X inefficiency occurs when the output of firms is not the greatest it could be. It is likely to arise when firms operate in highly uncompetitive markets where there is no incentive for managers to maximise output.
Allocative inefficiency occurs when the consumer does not pay an efficient price. An efficient price is one that just covers the costs of production incurred in supplying the good or service.
Allocative efficiency occurs when the firm’s price, P, equals the extra (marginal) cost of supply, MC. This is efficient because the revenue received is just enough to ensure that all the resources used in the making of a product are sufficiently rewarded to encourage them to continue supplying. Receiving the value of marginal cost – no more and no less – is economically efficient because all factors derive a reward which just keeps them supplying their resource, including a normal profit for the entrepreneur.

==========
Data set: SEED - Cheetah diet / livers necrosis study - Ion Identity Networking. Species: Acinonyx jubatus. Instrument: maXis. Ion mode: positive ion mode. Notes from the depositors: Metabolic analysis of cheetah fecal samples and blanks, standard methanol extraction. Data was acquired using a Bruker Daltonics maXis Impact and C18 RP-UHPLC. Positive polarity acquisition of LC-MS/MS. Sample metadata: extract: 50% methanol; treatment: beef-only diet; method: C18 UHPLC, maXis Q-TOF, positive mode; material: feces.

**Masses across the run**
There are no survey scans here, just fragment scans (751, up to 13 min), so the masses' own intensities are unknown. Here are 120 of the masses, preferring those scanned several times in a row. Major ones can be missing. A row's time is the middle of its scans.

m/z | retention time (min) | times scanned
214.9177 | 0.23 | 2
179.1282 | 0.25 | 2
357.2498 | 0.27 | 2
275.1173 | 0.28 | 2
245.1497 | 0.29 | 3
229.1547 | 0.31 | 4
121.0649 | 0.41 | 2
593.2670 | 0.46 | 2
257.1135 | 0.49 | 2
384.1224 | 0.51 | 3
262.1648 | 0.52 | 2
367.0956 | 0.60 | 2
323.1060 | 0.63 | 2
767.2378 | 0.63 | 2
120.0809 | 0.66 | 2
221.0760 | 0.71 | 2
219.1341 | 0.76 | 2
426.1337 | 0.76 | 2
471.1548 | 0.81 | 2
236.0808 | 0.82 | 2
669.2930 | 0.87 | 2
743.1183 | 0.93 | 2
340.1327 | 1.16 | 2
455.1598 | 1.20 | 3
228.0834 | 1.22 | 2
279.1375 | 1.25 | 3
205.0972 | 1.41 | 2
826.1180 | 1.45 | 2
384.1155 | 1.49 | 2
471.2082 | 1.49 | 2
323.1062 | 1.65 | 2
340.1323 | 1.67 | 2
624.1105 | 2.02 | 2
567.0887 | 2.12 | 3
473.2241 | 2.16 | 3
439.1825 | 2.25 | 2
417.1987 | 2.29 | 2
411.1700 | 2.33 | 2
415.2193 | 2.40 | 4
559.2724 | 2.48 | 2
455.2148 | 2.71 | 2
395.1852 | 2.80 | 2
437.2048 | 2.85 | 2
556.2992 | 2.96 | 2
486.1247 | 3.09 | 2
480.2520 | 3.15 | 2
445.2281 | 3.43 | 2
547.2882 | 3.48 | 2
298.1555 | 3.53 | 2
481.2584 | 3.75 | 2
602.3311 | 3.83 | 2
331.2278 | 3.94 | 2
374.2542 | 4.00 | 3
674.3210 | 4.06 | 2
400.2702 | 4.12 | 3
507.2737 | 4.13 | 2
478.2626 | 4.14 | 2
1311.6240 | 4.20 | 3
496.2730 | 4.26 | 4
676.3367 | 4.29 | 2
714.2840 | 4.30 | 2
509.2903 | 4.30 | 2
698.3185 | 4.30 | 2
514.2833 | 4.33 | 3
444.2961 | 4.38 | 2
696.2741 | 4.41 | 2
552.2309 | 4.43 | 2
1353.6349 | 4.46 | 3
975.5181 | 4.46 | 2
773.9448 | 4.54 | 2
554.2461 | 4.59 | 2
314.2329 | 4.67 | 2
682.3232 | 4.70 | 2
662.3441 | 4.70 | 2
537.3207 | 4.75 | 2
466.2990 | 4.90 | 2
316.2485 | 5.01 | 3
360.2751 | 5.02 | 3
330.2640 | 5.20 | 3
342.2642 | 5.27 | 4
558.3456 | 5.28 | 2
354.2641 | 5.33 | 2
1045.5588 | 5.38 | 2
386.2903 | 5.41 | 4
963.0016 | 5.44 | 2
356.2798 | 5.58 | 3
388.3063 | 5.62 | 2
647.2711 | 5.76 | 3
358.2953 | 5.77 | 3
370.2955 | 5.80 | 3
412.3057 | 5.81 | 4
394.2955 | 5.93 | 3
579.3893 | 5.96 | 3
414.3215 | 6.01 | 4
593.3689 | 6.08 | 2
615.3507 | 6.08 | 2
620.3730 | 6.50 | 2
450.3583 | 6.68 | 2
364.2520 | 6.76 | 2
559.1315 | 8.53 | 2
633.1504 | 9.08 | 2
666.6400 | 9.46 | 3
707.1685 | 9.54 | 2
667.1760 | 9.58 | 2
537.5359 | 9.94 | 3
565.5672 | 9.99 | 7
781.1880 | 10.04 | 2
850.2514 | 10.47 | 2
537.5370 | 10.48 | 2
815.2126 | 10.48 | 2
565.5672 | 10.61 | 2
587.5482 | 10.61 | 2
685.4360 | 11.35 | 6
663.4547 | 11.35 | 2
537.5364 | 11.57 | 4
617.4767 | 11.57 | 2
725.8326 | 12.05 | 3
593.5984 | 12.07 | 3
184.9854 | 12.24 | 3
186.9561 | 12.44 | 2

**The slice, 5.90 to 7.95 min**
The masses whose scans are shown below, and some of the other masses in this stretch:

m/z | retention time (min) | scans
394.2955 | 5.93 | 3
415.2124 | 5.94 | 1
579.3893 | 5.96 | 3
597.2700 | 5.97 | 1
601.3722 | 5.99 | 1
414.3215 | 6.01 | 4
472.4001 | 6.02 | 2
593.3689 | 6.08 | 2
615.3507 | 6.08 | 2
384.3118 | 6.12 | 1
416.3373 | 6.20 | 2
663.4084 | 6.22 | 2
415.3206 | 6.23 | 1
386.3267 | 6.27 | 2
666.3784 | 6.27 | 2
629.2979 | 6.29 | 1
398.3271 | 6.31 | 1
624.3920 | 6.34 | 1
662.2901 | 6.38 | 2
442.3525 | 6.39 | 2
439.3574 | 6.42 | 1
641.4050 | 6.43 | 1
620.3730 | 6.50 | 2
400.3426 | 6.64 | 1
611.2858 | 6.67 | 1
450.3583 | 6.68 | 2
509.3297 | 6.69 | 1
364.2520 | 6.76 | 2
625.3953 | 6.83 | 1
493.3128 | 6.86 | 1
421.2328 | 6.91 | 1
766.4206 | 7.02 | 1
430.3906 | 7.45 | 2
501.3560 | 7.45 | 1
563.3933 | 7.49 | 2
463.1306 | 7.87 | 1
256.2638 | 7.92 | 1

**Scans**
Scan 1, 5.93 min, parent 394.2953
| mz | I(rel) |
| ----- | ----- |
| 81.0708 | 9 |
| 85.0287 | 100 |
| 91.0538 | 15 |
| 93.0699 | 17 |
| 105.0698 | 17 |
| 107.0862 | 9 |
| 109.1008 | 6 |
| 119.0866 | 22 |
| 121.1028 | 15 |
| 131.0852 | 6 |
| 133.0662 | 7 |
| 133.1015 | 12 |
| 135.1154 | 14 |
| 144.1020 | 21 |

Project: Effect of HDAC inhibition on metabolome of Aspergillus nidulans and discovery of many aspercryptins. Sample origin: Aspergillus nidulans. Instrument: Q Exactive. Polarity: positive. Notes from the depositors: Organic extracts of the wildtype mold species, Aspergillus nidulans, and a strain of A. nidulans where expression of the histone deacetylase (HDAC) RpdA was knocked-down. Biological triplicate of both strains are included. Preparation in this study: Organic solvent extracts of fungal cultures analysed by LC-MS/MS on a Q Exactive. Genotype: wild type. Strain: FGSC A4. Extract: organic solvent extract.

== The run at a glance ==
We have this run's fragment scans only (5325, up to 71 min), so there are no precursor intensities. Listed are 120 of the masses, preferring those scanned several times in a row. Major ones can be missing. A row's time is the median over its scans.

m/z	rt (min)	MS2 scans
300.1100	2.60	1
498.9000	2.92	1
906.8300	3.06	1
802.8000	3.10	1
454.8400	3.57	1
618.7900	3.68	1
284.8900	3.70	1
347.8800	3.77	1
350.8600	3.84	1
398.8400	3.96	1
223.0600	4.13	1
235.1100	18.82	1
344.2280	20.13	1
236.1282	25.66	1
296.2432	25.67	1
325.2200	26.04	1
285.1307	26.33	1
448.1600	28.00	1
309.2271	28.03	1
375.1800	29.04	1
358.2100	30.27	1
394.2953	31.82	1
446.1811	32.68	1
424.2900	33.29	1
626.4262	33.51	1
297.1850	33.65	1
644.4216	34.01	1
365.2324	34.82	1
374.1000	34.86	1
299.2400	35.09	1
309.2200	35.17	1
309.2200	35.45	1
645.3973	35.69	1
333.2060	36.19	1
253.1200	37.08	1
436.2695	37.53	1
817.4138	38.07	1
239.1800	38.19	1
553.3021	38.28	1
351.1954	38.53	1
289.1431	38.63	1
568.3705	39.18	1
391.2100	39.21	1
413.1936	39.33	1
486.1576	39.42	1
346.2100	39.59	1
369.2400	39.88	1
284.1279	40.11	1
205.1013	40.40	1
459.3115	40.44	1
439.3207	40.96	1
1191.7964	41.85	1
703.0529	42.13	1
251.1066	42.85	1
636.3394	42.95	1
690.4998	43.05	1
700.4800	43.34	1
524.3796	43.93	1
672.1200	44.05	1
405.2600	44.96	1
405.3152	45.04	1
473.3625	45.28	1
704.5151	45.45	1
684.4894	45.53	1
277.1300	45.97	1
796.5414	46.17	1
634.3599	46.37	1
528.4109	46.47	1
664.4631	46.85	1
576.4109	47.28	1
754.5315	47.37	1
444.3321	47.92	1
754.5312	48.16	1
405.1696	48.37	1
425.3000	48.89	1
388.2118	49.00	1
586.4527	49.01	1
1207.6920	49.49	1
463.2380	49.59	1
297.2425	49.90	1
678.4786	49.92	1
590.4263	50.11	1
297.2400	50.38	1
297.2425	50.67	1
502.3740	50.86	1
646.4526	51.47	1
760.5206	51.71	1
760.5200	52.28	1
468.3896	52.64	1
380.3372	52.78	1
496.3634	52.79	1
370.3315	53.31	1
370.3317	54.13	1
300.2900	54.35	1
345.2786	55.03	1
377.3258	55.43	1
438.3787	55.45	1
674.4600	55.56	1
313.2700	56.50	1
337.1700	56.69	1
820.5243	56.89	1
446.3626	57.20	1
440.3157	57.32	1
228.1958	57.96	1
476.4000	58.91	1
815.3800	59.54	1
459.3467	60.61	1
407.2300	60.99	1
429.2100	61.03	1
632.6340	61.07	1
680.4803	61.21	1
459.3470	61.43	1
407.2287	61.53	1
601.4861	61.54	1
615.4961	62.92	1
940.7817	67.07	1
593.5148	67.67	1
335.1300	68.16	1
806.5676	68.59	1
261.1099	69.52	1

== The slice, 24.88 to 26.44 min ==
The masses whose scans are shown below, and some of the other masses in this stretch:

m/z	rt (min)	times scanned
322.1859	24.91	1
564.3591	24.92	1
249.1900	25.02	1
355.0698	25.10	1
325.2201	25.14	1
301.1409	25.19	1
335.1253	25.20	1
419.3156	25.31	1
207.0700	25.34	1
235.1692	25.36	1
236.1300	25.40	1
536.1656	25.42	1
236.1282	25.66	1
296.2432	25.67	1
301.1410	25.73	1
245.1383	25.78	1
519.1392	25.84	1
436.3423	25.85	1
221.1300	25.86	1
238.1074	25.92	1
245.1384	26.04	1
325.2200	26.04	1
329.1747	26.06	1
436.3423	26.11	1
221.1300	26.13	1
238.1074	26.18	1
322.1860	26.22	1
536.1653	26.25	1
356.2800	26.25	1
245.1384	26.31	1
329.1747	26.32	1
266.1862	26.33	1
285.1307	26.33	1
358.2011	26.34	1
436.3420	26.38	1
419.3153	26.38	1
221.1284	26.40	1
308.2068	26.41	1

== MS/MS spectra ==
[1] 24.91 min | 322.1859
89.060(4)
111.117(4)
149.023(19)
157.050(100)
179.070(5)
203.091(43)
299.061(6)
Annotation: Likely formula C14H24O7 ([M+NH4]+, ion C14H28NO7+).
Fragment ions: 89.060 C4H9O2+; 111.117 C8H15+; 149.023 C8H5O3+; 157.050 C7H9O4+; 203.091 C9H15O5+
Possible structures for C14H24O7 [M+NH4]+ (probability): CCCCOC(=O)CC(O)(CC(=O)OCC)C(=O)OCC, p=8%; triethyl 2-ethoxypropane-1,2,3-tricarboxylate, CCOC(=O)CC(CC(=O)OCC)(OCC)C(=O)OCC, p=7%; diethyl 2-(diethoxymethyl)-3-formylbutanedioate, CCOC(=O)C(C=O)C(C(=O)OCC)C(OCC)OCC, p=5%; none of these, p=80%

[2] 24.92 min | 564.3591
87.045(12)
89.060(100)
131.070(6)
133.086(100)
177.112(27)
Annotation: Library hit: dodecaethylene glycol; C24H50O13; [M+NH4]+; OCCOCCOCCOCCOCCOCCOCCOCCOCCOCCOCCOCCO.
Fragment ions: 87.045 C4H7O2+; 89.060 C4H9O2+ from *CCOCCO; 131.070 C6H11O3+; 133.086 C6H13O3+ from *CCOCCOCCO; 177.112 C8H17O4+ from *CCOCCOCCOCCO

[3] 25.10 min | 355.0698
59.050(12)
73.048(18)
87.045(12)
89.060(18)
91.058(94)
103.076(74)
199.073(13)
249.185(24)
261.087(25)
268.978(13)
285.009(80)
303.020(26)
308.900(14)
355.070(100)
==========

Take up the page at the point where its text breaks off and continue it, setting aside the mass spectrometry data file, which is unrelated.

More in Chapters on Merit & Demerit Goods, as well as Externalities.
Dynamic Inefficiency (H2 Only)
This type of inefficiency occurs when firms have no incentive to become technologically progressive. This is associated with a lack of innovation, which leads to higher production costs, inferior products, and less choice for consumers.
(Note: There are two ways in which firms can innovate: New production methods and new products. Innovation, research, and development are expensive and risky, so firms will expect a fair level of profits in return. However, because the price mechanism may not generate profits for the supply of public and merit goods, there is often an absence of dynamic efficiency in these markets.)
This occurs when the price mechanism does not take into account all the costs and benefits associated with economic exchange.
The price mechanism will only take into account private costs and benefits arising directly from production and consumption, not the external costs and benefits incurred by third-parties.
Social costs refer to the total costs (private costs plus external costs) borne by society as a result of an economic transaction. Social benefits are the private benefits plus external benefits resulting from a transaction. A transaction is socially efficient if it takes into account both social costs and benefits associated with the transaction.